Monday, November 28, 2011

This Is Only A Tribute

Assuming you have your ass outta your head, you have heard by now that Bruce Boudreau is out as the guy behind the bench in Washington, and former player Dale Hunter is in as coach. Hunter has been coaching the OHL's London Knights for the past 11 years, a team that he and his brother bought shortly before he took over those duties. In that time, he reached 300 wins faster than any other OHL coach, and is the winningest coach in the league's history. This is in addition to the fact that he is one of only four Caps players to ever have their numbers retired, had a 19-year career in the NHL, and that he desperately wants a Stanley Cup. As McPhee has said in his presser, "this is the only team he has ever wanted to coach, he has had other opportunities." I would say that I was not one to say "I told you so" if that was true... so let me just remind you that I told you so (albeit in a half-joking way). But there will be more time for Hunter talk later, especially after a tough first week against a hot St. Louis Blues (who also made a coaching change), the Penguins (now with rejuvenated superstar Sidney Crosby), and a game against the Southeast Division leading Florida Panthers on Monday following the "easy game" against the Ottawa Senators. For now, Boudreau is the man of the day, and here are my thoughts and memories of the man, the coach, the foul-mouthed legend.

When Glen Hanlon was let go four years ago, it was an AHL coach with some recent success that took his spot. "Gabby," as they called him, went on to take the team from last place to first in the division, bowing out in the first round of the playoffs in a year when most thought even making it would be impossible, and winning the Jack Adams award for best coach of the year. Budding superstar Alex Ovechkin went on to score 65 goals that season. The lineup was far from perfect, but it looked like better days were to come.

The following season played out like one would expect. Another division title, this one a little less hard fought as the Caps. They finished second in the conference, won the first round of the playoffs, and lost to the eventual Cup-winning Penguins in a 7-game series widely considered to be one of the best in league history. Things were only looking better after that, when Boudreau led the team to their first ever President's Trophy for having the best record in the league. Unfortunately, it only took a couple weeks for the first signs that something was wrong to show up, when the team lost in the first round to eighth-seeded Montreal. Questions persisted and dogged Boudreau from that point forward, as it seemed that series defined his career and coaching style for the remainder of his tenure in Washington. Lineup changes were made repeatedly in game, goalies were rotated constantly, and playing styles were tweaked and overhauled on more than one occasion. Last season Boudreau likely came to the brink during an eight game losing streak, and may have actually been saved by the HBO cameras watching every move, including the end of that streak. After being swept in the second round by the Lightning, it appeared that Bruce's time might be up, but McPhee gave him the vote of confidence before making several roster changes. However, after going 7-0-0 to start the 2011-2012 season, all the wheels seemed to fall off, capped by a horrible 5-1 loss to a Buffalo Sabres team half-comprised of minor leaguers. The time for a change was upon McPhee, and he made the right call. Boudreau out, Hunter in.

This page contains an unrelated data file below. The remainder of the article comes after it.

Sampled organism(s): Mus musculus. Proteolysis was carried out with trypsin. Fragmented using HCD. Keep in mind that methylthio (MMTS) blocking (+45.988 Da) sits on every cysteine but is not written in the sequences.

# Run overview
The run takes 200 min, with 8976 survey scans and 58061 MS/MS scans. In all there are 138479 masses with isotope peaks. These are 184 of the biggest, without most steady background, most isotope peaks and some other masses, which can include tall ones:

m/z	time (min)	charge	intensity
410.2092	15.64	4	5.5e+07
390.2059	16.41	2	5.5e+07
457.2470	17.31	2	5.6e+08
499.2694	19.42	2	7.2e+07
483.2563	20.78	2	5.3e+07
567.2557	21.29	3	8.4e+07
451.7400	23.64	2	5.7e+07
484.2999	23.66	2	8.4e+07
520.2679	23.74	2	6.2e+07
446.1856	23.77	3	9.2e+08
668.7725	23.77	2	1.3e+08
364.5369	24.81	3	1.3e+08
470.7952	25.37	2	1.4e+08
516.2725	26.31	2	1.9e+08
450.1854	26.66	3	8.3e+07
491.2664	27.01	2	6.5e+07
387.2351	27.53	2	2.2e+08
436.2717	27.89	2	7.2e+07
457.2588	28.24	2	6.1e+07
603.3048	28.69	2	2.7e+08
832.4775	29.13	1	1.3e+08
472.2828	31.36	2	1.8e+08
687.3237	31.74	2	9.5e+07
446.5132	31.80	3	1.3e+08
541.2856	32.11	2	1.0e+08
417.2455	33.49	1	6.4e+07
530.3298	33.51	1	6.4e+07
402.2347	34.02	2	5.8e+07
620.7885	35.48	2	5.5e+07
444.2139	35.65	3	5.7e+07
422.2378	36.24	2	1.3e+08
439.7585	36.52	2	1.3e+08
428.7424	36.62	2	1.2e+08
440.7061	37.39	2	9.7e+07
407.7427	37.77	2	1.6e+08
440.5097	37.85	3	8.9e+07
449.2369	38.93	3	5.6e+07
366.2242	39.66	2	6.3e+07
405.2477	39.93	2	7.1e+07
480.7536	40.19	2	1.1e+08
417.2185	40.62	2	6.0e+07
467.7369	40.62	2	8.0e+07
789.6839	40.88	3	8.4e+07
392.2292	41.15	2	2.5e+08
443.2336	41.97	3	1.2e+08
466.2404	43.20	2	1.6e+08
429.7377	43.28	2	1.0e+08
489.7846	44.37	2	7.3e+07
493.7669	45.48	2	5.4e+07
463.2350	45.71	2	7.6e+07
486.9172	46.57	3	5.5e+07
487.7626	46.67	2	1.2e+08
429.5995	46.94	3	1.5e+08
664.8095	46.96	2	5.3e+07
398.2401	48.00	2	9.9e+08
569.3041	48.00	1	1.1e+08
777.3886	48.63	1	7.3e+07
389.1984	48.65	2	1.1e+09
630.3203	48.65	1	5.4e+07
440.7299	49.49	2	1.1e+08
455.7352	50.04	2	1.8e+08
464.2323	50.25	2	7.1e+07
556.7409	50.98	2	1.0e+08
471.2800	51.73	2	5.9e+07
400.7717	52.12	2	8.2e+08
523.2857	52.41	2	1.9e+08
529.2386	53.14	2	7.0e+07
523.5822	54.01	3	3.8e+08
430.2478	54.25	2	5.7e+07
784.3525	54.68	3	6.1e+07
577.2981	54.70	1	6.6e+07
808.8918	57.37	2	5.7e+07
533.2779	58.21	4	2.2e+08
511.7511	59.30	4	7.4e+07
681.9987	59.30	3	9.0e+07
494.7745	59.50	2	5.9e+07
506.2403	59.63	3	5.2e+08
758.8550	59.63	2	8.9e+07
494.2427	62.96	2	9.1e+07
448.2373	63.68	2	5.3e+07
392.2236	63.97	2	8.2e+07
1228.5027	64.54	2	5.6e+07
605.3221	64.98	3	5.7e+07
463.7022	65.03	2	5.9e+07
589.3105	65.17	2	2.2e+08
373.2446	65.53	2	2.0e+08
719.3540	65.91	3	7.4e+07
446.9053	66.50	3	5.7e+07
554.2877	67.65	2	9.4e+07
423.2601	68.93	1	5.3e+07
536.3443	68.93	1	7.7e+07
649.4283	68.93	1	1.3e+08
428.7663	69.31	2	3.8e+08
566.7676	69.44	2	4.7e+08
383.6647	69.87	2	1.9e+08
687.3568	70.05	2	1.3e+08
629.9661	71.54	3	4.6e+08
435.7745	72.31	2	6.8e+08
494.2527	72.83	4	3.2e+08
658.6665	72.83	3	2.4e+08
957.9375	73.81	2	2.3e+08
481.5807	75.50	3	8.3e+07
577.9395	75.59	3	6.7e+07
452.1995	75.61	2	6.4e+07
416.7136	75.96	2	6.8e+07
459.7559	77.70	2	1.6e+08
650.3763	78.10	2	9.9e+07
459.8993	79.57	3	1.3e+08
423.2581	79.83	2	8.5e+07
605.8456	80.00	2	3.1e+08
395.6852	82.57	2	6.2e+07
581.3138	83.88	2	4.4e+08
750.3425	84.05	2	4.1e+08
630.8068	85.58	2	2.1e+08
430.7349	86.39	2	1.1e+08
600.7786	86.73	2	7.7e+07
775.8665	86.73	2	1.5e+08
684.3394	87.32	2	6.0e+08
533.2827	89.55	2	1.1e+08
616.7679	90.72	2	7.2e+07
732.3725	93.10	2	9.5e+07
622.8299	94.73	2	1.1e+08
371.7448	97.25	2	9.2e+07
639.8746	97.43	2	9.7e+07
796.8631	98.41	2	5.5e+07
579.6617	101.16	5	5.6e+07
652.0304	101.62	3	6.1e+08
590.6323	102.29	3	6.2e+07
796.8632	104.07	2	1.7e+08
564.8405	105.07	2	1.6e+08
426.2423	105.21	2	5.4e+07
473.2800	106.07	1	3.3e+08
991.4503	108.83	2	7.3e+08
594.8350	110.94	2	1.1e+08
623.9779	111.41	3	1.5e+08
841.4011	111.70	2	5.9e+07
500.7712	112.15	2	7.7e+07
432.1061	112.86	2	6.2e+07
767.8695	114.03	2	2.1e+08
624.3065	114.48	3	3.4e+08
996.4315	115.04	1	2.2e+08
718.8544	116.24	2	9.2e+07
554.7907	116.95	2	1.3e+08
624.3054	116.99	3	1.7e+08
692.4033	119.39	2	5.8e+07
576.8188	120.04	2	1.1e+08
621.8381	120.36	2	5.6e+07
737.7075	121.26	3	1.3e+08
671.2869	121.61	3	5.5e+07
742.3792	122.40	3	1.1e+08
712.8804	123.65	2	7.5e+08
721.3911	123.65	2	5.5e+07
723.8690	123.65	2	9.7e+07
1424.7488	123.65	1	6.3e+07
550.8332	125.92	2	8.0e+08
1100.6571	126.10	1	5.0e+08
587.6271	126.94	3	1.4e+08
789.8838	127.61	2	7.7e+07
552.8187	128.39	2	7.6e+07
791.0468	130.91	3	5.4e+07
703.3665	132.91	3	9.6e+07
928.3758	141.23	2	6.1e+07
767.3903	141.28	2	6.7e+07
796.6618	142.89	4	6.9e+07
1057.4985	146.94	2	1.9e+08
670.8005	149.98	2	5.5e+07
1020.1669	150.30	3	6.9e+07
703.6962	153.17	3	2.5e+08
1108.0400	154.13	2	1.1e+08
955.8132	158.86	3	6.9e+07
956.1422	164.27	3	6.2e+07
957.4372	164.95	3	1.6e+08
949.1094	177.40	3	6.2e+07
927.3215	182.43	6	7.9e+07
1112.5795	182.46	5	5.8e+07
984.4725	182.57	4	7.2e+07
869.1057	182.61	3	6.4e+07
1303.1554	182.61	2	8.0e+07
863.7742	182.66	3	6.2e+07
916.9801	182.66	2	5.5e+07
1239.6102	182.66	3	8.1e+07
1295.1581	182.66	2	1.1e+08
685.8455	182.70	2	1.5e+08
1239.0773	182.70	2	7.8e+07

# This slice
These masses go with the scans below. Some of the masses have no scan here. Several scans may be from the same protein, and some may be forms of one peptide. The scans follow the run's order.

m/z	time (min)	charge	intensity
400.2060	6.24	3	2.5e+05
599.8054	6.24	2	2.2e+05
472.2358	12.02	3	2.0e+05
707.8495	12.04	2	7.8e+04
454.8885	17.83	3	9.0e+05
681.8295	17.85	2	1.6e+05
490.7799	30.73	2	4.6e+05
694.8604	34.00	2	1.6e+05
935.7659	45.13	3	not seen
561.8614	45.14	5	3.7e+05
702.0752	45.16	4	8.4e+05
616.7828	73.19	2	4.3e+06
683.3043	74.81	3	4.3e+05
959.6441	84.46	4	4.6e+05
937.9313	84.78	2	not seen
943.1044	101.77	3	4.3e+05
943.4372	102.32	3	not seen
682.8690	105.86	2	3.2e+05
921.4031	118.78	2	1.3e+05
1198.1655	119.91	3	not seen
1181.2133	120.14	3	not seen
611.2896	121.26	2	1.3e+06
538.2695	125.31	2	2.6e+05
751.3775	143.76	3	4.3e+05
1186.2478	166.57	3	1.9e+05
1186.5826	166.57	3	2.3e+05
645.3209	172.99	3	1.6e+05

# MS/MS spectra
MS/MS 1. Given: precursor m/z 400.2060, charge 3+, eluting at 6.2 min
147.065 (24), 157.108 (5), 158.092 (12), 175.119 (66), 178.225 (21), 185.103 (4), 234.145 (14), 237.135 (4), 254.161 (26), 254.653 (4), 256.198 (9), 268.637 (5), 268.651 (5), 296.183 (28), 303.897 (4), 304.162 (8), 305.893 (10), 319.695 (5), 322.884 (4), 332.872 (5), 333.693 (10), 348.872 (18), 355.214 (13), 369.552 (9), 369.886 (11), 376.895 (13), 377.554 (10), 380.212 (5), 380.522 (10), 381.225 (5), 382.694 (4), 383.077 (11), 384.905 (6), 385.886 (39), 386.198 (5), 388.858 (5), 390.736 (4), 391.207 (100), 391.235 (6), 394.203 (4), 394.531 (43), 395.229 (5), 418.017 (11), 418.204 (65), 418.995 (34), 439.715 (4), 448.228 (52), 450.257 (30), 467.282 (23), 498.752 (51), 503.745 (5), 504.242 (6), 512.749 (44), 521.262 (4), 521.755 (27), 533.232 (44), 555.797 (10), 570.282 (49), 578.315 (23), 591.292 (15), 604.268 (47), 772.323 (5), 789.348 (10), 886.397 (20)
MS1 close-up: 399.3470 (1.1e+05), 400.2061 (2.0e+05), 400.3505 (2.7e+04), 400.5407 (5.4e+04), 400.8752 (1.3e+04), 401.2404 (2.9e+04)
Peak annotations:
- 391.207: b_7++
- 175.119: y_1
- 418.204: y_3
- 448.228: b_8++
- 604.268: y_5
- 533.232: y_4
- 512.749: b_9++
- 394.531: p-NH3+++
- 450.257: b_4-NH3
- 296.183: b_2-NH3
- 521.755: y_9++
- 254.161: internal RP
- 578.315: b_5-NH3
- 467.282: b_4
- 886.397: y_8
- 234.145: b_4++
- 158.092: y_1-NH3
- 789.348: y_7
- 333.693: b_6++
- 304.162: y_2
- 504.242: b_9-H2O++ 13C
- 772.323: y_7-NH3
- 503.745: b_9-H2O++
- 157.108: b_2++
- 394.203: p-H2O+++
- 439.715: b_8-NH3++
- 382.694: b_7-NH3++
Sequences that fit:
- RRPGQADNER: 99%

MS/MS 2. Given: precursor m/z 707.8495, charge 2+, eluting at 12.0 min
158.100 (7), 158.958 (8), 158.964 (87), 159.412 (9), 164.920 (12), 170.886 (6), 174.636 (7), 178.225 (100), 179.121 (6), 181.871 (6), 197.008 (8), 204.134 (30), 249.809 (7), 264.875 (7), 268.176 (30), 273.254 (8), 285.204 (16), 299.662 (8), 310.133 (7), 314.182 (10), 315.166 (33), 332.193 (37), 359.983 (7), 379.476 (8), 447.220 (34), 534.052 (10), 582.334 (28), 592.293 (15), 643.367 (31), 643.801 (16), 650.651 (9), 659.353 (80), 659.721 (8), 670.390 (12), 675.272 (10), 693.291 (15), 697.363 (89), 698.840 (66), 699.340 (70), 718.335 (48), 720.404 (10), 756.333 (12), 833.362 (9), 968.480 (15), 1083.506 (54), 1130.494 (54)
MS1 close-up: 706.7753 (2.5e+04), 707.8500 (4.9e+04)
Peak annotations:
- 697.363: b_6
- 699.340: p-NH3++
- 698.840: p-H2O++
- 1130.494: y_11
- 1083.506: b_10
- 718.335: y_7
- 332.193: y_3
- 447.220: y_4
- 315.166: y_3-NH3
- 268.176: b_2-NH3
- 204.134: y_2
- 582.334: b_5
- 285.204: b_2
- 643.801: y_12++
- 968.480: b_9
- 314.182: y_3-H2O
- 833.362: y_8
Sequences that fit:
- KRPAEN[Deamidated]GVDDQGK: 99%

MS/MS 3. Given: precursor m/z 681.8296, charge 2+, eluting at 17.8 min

Boudreau, mind you, experienced success that few, if any, coaches ever have, so long as you include the qualifier that all that success was in the regular season. He was the fastest coach to reach 200 wins, although that included 50 OT and SO wins, and he has the best winning percentage of any coach since his first day on the job. Boudreau is, or at least can be, an excellent coach with the right players. That much was evident in his first two or three seasons in the NHL, not to mention his regular season record. Unfortunately for Bruce, the moves that McPhee made in the off-season likely doomed his DC coaching gig. Players like Ovechkin, Backstrom, Carlson, Green... those are Boudreau's kind of players. Brouwer, Ward, Hamrlik, Vokoun... not as much. Boudreau will find success with another team, and I do expect it to be soon. Teams like Anaheim and Columbus are underperforming right now despite a lot of offensive talent, and BB could easily find a home with either, or another team that isn't even on the radar right now. There are always teams with untapped talent that just need a new voice, the right voice, and guys like Boudreau will always be in demand for just that reason.

We have to thank Bruce Boudreau for the good times, the records, the wins, the four years of excitement and getting the team to a place where anything less than ultimate success is considered a failure. When a team is at a spot where a coach with Bruce's win-loss record gets fired, they are in a good place. At the same time, we have to thank McPhee for letting him go in the hopes that things will advance. This is a business, and coaches in this league are not expected to last forever. The good ones find work again, and soon. Don't feel too bad for Boudreau yet, he will be fine. I, and I am sure all the fans, wish him the best of luck moving forward. Haagen-Dazs is headquartered in Oakland, CA, so Anaheim would work out beautifully.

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